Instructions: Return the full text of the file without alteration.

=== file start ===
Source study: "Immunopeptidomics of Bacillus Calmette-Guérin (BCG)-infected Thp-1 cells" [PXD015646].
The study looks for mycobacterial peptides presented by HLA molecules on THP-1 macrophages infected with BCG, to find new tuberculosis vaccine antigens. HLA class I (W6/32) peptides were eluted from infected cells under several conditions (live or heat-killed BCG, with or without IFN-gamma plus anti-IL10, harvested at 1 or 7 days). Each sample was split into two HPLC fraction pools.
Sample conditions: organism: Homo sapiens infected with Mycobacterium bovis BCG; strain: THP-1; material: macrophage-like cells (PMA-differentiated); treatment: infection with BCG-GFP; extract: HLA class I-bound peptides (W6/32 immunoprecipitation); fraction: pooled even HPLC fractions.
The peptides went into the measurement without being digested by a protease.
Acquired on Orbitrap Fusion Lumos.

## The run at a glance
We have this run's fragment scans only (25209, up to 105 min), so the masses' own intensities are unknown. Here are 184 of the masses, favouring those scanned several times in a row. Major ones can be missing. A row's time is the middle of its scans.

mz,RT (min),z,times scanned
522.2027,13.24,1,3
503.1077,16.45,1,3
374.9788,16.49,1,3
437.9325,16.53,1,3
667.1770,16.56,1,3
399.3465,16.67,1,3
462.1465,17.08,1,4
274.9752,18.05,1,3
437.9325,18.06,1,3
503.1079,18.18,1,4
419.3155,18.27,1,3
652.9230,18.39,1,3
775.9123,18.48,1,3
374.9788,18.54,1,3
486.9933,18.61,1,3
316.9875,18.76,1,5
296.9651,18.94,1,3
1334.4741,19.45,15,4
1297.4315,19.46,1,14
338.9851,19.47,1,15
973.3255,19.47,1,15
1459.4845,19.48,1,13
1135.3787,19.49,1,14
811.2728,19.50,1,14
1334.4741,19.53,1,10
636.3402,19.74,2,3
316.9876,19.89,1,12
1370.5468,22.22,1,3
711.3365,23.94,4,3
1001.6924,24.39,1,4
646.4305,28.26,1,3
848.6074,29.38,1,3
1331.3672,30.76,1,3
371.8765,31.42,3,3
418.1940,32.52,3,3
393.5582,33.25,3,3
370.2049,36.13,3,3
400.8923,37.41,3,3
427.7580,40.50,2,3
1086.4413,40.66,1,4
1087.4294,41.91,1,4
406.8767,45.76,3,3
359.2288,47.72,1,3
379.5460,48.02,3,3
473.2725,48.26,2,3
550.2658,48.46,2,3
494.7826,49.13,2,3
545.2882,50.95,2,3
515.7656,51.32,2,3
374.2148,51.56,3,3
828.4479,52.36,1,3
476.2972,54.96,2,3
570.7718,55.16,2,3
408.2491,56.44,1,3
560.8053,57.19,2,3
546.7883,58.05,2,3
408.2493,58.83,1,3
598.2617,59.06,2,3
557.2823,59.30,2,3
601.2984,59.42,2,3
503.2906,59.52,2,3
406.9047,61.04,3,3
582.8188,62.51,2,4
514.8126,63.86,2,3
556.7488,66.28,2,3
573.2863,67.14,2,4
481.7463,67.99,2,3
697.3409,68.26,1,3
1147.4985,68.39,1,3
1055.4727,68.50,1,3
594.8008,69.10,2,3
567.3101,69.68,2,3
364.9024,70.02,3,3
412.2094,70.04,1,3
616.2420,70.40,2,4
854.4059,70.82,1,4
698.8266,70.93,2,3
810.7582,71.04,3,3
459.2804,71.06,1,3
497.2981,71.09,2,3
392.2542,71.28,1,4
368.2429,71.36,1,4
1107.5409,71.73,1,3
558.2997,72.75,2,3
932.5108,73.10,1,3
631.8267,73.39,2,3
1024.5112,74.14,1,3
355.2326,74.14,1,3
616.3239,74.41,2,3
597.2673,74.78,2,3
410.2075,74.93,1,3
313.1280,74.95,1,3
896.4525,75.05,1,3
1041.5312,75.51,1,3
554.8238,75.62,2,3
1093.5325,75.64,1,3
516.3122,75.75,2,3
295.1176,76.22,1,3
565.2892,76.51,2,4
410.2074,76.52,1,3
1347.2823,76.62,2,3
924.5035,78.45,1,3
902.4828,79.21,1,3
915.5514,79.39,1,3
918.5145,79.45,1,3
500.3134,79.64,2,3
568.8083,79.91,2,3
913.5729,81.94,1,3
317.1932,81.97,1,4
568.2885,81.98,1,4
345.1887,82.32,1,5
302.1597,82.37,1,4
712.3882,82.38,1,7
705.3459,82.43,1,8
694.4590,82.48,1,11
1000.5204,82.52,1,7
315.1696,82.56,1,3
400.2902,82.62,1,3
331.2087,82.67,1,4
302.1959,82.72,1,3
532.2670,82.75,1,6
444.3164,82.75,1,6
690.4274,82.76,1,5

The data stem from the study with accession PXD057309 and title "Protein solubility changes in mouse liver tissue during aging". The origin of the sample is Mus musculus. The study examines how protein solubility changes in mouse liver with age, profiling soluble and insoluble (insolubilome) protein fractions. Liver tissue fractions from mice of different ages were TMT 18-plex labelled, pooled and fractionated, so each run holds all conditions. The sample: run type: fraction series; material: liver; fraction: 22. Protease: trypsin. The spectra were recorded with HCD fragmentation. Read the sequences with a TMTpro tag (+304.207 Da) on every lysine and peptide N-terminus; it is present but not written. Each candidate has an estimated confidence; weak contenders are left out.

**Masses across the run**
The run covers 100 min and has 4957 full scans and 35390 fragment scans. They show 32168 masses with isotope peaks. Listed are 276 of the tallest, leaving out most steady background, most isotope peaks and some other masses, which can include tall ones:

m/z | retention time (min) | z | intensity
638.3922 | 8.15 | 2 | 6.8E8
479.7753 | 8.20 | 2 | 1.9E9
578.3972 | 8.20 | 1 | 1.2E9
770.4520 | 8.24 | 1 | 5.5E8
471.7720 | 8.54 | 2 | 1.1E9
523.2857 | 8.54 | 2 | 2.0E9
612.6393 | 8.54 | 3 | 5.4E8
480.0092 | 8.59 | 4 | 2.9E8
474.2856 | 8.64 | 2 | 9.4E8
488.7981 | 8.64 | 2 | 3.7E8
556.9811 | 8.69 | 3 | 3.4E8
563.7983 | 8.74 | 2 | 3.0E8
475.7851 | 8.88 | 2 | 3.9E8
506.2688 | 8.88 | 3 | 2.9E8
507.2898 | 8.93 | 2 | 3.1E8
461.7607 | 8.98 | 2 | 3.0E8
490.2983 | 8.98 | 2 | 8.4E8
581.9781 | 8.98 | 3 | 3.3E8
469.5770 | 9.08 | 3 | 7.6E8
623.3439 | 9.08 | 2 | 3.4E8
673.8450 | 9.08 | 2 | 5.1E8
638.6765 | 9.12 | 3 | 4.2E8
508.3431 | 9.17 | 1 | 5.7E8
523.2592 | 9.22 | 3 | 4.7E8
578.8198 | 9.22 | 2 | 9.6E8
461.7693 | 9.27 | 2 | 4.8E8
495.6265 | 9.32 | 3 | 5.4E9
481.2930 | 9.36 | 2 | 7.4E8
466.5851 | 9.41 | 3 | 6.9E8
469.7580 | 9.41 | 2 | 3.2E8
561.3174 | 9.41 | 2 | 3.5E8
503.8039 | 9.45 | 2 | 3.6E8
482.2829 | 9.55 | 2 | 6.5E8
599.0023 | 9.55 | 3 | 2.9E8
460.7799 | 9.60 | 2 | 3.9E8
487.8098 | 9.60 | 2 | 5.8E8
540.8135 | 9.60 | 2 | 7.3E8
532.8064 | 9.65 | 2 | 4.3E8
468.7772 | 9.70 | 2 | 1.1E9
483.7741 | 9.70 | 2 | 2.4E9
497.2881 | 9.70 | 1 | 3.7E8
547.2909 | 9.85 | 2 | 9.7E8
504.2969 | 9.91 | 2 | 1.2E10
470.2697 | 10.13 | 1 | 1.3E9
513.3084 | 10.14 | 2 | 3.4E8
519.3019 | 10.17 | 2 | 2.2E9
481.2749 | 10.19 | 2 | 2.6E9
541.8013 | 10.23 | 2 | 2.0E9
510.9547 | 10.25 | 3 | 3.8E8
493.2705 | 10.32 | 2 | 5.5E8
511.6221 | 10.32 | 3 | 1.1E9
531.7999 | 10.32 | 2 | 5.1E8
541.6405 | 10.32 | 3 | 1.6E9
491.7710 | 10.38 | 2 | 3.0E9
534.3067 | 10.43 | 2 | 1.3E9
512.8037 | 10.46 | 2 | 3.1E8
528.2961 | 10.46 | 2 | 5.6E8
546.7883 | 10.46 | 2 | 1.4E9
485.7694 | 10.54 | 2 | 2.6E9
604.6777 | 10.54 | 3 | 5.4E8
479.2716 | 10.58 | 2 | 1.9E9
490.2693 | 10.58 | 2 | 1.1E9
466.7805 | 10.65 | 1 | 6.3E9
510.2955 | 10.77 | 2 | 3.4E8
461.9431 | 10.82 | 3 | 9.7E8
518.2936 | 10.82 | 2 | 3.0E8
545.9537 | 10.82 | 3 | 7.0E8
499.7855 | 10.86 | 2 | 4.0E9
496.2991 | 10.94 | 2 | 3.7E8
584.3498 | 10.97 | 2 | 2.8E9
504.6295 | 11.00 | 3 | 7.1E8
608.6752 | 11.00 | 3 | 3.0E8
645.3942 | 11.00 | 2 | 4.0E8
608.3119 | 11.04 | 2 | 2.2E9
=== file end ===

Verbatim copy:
Source study: "Immunopeptidomics of Bacillus Calmette-Guérin (BCG)-infected Thp-1 cells" [PXD015646].
The study looks for mycobacterial peptides presented by HLA molecules on THP-1 macrophages infected with BCG, to find new tuberculosis vaccine antigens. HLA class I (W6/32) peptides were eluted from infected cells under several conditions (live or heat-killed BCG, with or without IFN-gamma plus anti-IL10, harvested at 1 or 7 days). Each sample was split into two HPLC fraction pools.
Sample conditions: organism: Homo sapiens infected with Mycobacterium bovis BCG; strain: THP-1; material: macrophage-like cells (PMA-differentiated); treatment: infection with BCG-GFP; extract: HLA class I-bound peptides (W6/32 immunoprecipitation); fraction: pooled even HPLC fractions.
The peptides went into the measurement without being digested by a protease.
Acquired on Orbitrap Fusion Lumos.

## The run at a glance
We have this run's fragment scans only (25209, up to 105 min), so the masses' own intensities are unknown. Here are 184 of the masses, favouring those scanned several times in a row. Major ones can be missing. A row's time is the middle of its scans.

mz,RT (min),z,times scanned
522.2027,13.24,1,3
503.1077,16.45,1,3
374.9788,16.49,1,3
437.9325,16.53,1,3
667.1770,16.56,1,3
399.3465,16.67,1,3
462.1465,17.08,1,4
274.9752,18.05,1,3
437.9325,18.06,1,3
503.1079,18.18,1,4
419.3155,18.27,1,3
652.9230,18.39,1,3
775.9123,18.48,1,3
374.9788,18.54,1,3
486.9933,18.61,1,3
316.9875,18.76,1,5
296.9651,18.94,1,3
1334.4741,19.45,15,4
1297.4315,19.46,1,14
338.9851,19.47,1,15
973.3255,19.47,1,15
1459.4845,19.48,1,13
1135.3787,19.49,1,14
811.2728,19.50,1,14
1334.4741,19.53,1,10
636.3402,19.74,2,3
316.9876,19.89,1,12
1370.5468,22.22,1,3
711.3365,23.94,4,3
1001.6924,24.39,1,4
646.4305,28.26,1,3
848.6074,29.38,1,3
1331.3672,30.76,1,3
371.8765,31.42,3,3
418.1940,32.52,3,3
393.5582,33.25,3,3
370.2049,36.13,3,3
400.8923,37.41,3,3
427.7580,40.50,2,3
1086.4413,40.66,1,4
1087.4294,41.91,1,4
406.8767,45.76,3,3
359.2288,47.72,1,3
379.5460,48.02,3,3
473.2725,48.26,2,3
550.2658,48.46,2,3
494.7826,49.13,2,3
545.2882,50.95,2,3
515.7656,51.32,2,3
374.2148,51.56,3,3
828.4479,52.36,1,3
476.2972,54.96,2,3
570.7718,55.16,2,3
408.2491,56.44,1,3
560.8053,57.19,2,3
546.7883,58.05,2,3
408.2493,58.83,1,3
598.2617,59.06,2,3
557.2823,59.30,2,3
601.2984,59.42,2,3
503.2906,59.52,2,3
406.9047,61.04,3,3
582.8188,62.51,2,4
514.8126,63.86,2,3
556.7488,66.28,2,3
573.2863,67.14,2,4
481.7463,67.99,2,3
697.3409,68.26,1,3
1147.4985,68.39,1,3
1055.4727,68.50,1,3
594.8008,69.10,2,3
567.3101,69.68,2,3
364.9024,70.02,3,3
412.2094,70.04,1,3
616.2420,70.40,2,4
854.4059,70.82,1,4
698.8266,70.93,2,3
810.7582,71.04,3,3
459.2804,71.06,1,3
497.2981,71.09,2,3
392.2542,71.28,1,4
368.2429,71.36,1,4
1107.5409,71.73,1,3
558.2997,72.75,2,3
932.5108,73.10,1,3
631.8267,73.39,2,3
1024.5112,74.14,1,3
355.2326,74.14,1,3
616.3239,74.41,2,3
597.2673,74.78,2,3
410.2075,74.93,1,3
313.1280,74.95,1,3
896.4525,75.05,1,3
1041.5312,75.51,1,3
554.8238,75.62,2,3
1093.5325,75.64,1,3
516.3122,75.75,2,3
295.1176,76.22,1,3
565.2892,76.51,2,4
410.2074,76.52,1,3
1347.2823,76.62,2,3
924.5035,78.45,1,3
902.4828,79.21,1,3
915.5514,79.39,1,3
918.5145,79.45,1,3
500.3134,79.64,2,3
568.8083,79.91,2,3
913.5729,81.94,1,3
317.1932,81.97,1,4
568.2885,81.98,1,4
345.1887,82.32,1,5
302.1597,82.37,1,4
712.3882,82.38,1,7
705.3459,82.43,1,8
694.4590,82.48,1,11
1000.5204,82.52,1,7
315.1696,82.56,1,3
400.2902,82.62,1,3
331.2087,82.67,1,4
302.1959,82.72,1,3
532.2670,82.75,1,6
444.3164,82.75,1,6
690.4274,82.76,1,5

The data stem from the study with accession PXD057309 and title "Protein solubility changes in mouse liver tissue during aging". The origin of the sample is Mus musculus. The study examines how protein solubility changes in mouse liver with age, profiling soluble and insoluble (insolubilome) protein fractions. Liver tissue fractions from mice of different ages were TMT 18-plex labelled, pooled and fractionated, so each run holds all conditions. The sample: run type: fraction series; material: liver; fraction: 22. Protease: trypsin. The spectra were recorded with HCD fragmentation. Read the sequences with a TMTpro tag (+304.207 Da) on every lysine and peptide N-terminus; it is present but not written. Each candidate has an estimated confidence; weak contenders are left out.

**Masses across the run**
The run covers 100 min and has 4957 full scans and 35390 fragment scans. They show 32168 masses with isotope peaks. Listed are 276 of the tallest, leaving out most steady background, most isotope peaks and some other masses, which can include tall ones:

m/z | retention time (min) | z | intensity
638.3922 | 8.15 | 2 | 6.8E8
479.7753 | 8.20 | 2 | 1.9E9
578.3972 | 8.20 | 1 | 1.2E9
770.4520 | 8.24 | 1 | 5.5E8
471.7720 | 8.54 | 2 | 1.1E9
523.2857 | 8.54 | 2 | 2.0E9
612.6393 | 8.54 | 3 | 5.4E8
480.0092 | 8.59 | 4 | 2.9E8
474.2856 | 8.64 | 2 | 9.4E8
488.7981 | 8.64 | 2 | 3.7E8
556.9811 | 8.69 | 3 | 3.4E8
563.7983 | 8.74 | 2 | 3.0E8
475.7851 | 8.88 | 2 | 3.9E8
506.2688 | 8.88 | 3 | 2.9E8
507.2898 | 8.93 | 2 | 3.1E8
461.7607 | 8.98 | 2 | 3.0E8
490.2983 | 8.98 | 2 | 8.4E8
581.9781 | 8.98 | 3 | 3.3E8
469.5770 | 9.08 | 3 | 7.6E8
623.3439 | 9.08 | 2 | 3.4E8
673.8450 | 9.08 | 2 | 5.1E8
638.6765 | 9.12 | 3 | 4.2E8
508.3431 | 9.17 | 1 | 5.7E8
523.2592 | 9.22 | 3 | 4.7E8
578.8198 | 9.22 | 2 | 9.6E8
461.7693 | 9.27 | 2 | 4.8E8
495.6265 | 9.32 | 3 | 5.4E9
481.2930 | 9.36 | 2 | 7.4E8
466.5851 | 9.41 | 3 | 6.9E8
469.7580 | 9.41 | 2 | 3.2E8
561.3174 | 9.41 | 2 | 3.5E8
503.8039 | 9.45 | 2 | 3.6E8
482.2829 | 9.55 | 2 | 6.5E8
599.0023 | 9.55 | 3 | 2.9E8
460.7799 | 9.60 | 2 | 3.9E8
487.8098 | 9.60 | 2 | 5.8E8
540.8135 | 9.60 | 2 | 7.3E8
532.8064 | 9.65 | 2 | 4.3E8
468.7772 | 9.70 | 2 | 1.1E9
483.7741 | 9.70 | 2 | 2.4E9
497.2881 | 9.70 | 1 | 3.7E8
547.2909 | 9.85 | 2 | 9.7E8
504.2969 | 9.91 | 2 | 1.2E10
470.2697 | 10.13 | 1 | 1.3E9
513.3084 | 10.14 | 2 | 3.4E8
519.3019 | 10.17 | 2 | 2.2E9
481.2749 | 10.19 | 2 | 2.6E9
541.8013 | 10.23 | 2 | 2.0E9
510.9547 | 10.25 | 3 | 3.8E8
493.2705 | 10.32 | 2 | 5.5E8
511.6221 | 10.32 | 3 | 1.1E9
531.7999 | 10.32 | 2 | 5.1E8
541.6405 | 10.32 | 3 | 1.6E9
491.7710 | 10.38 | 2 | 3.0E9
534.3067 | 10.43 | 2 | 1.3E9
512.8037 | 10.46 | 2 | 3.1E8
528.2961 | 10.46 | 2 | 5.6E8
546.7883 | 10.46 | 2 | 1.4E9
485.7694 | 10.54 | 2 | 2.6E9
604.6777 | 10.54 | 3 | 5.4E8
479.2716 | 10.58 | 2 | 1.9E9
490.2693 | 10.58 | 2 | 1.1E9
466.7805 | 10.65 | 1 | 6.3E9
510.2955 | 10.77 | 2 | 3.4E8
461.9431 | 10.82 | 3 | 9.7E8
518.2936 | 10.82 | 2 | 3.0E8
545.9537 | 10.82 | 3 | 7.0E8
499.7855 | 10.86 | 2 | 4.0E9
496.2991 | 10.94 | 2 | 3.7E8
584.3498 | 10.97 | 2 | 2.8E9
504.6295 | 11.00 | 3 | 7.1E8
608.6752 | 11.00 | 3 | 3.0E8
645.3942 | 11.00 | 2 | 4.0E8
608.3119 | 11.04 | 2 | 2.2E9